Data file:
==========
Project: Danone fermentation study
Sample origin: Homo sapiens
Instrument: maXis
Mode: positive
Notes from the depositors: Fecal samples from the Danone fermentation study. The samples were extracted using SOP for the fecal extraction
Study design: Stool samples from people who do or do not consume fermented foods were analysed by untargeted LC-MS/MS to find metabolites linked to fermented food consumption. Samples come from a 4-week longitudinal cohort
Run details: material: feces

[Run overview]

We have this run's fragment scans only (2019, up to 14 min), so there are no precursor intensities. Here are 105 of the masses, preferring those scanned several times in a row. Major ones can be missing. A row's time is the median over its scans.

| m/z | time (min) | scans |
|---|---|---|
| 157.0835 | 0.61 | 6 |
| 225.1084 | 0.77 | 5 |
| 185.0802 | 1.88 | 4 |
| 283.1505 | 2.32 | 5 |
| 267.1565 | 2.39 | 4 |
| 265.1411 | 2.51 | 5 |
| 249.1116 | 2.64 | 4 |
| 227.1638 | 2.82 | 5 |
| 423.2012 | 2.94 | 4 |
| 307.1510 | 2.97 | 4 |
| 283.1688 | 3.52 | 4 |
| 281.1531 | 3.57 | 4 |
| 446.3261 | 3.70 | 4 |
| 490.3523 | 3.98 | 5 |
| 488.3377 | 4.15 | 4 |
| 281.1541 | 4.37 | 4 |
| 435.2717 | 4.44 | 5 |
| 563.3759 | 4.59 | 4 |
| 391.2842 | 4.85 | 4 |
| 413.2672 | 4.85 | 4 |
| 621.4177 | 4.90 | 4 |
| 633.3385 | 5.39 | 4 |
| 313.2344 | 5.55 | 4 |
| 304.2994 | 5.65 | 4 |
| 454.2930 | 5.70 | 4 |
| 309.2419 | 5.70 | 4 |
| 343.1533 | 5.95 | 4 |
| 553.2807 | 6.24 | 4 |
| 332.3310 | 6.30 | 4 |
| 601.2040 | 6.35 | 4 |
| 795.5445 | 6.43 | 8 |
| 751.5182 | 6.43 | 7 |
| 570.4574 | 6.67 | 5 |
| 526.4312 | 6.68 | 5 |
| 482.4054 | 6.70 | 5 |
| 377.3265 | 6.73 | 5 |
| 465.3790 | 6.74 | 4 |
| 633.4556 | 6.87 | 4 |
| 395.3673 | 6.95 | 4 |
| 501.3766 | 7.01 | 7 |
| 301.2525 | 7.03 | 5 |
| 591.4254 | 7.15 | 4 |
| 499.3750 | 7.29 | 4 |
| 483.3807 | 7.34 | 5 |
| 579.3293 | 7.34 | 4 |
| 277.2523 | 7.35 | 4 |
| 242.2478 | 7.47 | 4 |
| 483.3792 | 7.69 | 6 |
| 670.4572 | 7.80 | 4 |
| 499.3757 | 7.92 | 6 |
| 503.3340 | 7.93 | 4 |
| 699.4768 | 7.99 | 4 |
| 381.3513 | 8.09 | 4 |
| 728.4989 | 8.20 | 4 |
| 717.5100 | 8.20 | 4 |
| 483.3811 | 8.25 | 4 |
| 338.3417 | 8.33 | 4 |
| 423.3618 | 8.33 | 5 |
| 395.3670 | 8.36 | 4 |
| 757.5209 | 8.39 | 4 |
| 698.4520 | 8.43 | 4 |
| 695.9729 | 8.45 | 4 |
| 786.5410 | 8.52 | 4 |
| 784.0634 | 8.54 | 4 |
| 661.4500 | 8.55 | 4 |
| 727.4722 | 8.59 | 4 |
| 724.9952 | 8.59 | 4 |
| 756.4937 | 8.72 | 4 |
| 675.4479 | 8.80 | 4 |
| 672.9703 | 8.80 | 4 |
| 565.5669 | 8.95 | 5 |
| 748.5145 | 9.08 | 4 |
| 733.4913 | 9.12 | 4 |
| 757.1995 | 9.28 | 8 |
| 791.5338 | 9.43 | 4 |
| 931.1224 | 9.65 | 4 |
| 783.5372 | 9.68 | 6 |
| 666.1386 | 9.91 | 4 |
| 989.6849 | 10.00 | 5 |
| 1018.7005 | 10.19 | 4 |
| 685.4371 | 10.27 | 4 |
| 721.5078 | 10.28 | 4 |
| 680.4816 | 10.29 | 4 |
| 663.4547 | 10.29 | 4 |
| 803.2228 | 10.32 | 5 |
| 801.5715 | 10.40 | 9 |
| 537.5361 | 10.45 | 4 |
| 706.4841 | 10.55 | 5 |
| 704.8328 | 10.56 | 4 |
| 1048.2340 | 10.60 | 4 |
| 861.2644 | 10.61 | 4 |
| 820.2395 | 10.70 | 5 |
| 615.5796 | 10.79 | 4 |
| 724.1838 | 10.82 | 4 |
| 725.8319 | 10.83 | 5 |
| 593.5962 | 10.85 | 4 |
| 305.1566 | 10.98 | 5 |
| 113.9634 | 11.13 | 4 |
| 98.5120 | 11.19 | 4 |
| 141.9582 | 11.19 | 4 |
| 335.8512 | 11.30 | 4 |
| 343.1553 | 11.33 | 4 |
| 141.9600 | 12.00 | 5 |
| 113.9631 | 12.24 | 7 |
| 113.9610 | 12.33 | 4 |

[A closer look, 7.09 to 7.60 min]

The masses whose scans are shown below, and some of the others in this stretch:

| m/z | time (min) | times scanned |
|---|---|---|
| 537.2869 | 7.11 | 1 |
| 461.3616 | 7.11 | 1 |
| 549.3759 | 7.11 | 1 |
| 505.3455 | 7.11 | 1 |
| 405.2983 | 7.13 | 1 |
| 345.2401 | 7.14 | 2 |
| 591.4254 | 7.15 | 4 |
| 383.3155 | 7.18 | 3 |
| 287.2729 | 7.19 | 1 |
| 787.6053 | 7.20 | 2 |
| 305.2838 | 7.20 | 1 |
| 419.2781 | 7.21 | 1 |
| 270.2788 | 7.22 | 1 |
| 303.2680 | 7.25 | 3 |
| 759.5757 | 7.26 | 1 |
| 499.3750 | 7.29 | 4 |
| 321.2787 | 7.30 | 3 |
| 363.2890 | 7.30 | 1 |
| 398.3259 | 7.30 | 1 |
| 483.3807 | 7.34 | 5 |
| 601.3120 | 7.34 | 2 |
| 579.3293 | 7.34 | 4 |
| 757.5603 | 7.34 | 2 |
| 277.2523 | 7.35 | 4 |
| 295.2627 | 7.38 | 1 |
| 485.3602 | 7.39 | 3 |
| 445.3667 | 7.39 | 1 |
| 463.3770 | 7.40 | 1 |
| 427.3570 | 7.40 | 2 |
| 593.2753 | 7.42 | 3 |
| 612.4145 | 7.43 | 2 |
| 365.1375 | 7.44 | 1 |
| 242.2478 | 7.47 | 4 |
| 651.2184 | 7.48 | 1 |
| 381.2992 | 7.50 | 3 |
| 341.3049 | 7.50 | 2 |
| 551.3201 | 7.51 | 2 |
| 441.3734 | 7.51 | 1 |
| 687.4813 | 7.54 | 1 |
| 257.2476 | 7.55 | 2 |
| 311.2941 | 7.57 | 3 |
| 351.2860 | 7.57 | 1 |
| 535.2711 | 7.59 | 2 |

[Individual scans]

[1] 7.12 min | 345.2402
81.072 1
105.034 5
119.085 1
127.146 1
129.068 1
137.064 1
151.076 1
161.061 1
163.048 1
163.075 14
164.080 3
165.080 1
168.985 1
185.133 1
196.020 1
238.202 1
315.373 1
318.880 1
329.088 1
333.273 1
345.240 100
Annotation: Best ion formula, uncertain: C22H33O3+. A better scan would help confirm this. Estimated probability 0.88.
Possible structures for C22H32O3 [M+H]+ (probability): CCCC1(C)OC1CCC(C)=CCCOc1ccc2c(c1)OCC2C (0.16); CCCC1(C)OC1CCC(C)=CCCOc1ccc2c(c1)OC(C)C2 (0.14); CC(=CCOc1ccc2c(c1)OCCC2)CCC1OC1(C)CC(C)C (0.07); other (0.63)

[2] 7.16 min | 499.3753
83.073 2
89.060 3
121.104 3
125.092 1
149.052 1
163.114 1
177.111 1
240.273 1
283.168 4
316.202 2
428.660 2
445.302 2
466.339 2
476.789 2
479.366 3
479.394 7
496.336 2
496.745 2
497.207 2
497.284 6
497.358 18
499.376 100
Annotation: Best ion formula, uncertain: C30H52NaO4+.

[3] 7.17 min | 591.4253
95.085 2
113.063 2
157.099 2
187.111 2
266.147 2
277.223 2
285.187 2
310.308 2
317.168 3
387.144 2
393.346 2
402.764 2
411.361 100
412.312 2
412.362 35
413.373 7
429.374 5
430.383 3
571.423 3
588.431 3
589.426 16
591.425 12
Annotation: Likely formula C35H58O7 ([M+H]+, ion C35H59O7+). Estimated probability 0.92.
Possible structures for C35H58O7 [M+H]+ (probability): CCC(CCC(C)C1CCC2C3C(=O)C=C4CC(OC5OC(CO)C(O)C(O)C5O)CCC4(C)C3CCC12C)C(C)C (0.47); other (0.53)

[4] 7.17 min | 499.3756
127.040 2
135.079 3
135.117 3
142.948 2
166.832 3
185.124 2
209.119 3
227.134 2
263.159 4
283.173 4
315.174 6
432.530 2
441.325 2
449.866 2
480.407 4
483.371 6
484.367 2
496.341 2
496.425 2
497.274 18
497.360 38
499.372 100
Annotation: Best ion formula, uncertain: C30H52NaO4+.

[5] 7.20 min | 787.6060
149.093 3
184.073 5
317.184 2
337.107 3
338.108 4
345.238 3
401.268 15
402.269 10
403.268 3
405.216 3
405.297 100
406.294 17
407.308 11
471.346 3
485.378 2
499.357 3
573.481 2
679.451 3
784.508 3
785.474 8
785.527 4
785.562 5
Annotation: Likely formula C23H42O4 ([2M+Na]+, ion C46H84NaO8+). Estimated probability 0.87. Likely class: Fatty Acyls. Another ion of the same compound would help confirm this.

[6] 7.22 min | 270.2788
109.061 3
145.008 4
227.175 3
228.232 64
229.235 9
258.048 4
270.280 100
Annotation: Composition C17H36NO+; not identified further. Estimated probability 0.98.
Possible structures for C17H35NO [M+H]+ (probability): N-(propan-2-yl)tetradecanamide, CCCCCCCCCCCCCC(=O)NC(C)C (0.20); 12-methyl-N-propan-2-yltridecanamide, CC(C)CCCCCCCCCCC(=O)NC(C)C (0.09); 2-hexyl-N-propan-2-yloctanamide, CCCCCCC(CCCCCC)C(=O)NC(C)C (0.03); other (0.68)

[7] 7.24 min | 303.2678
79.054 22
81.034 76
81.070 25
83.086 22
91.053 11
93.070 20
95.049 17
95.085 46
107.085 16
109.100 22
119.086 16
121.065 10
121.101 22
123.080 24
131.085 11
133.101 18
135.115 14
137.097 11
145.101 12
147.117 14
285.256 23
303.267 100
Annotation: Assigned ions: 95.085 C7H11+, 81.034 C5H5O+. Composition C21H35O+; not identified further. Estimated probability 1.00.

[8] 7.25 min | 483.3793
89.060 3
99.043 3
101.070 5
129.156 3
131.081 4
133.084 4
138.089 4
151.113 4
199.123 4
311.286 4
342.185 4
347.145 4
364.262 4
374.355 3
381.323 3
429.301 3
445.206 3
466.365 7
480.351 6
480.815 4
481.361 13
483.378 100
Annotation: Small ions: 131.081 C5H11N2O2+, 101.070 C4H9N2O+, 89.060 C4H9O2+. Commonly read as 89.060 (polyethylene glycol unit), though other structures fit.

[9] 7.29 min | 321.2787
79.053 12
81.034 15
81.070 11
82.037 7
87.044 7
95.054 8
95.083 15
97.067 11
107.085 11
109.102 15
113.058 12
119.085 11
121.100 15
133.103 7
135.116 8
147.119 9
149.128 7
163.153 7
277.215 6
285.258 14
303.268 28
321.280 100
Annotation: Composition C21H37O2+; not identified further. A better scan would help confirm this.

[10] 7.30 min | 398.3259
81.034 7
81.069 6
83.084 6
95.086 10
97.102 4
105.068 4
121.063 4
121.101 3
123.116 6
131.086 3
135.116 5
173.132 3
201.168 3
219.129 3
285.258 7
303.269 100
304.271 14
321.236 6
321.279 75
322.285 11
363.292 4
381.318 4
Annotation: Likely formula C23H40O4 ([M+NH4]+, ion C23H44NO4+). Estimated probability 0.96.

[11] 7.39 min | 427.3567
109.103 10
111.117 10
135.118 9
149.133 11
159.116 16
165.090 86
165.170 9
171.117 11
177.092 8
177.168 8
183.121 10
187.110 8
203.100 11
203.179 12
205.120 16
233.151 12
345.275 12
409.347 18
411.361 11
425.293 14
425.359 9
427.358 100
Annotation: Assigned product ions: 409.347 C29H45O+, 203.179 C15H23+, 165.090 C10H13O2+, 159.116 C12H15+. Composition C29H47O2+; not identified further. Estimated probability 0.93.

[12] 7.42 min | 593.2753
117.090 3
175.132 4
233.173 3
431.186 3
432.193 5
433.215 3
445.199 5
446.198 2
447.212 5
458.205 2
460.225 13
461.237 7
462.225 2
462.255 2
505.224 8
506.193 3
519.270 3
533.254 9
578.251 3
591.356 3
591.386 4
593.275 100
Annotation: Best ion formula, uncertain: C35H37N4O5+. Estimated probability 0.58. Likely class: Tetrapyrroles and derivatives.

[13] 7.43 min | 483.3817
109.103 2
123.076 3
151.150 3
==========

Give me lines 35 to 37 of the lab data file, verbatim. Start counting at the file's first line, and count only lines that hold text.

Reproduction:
| 304.2994 | 5.65 | 4 |
| 454.2930 | 5.70 | 4 |
| 309.2419 | 5.70 | 4 |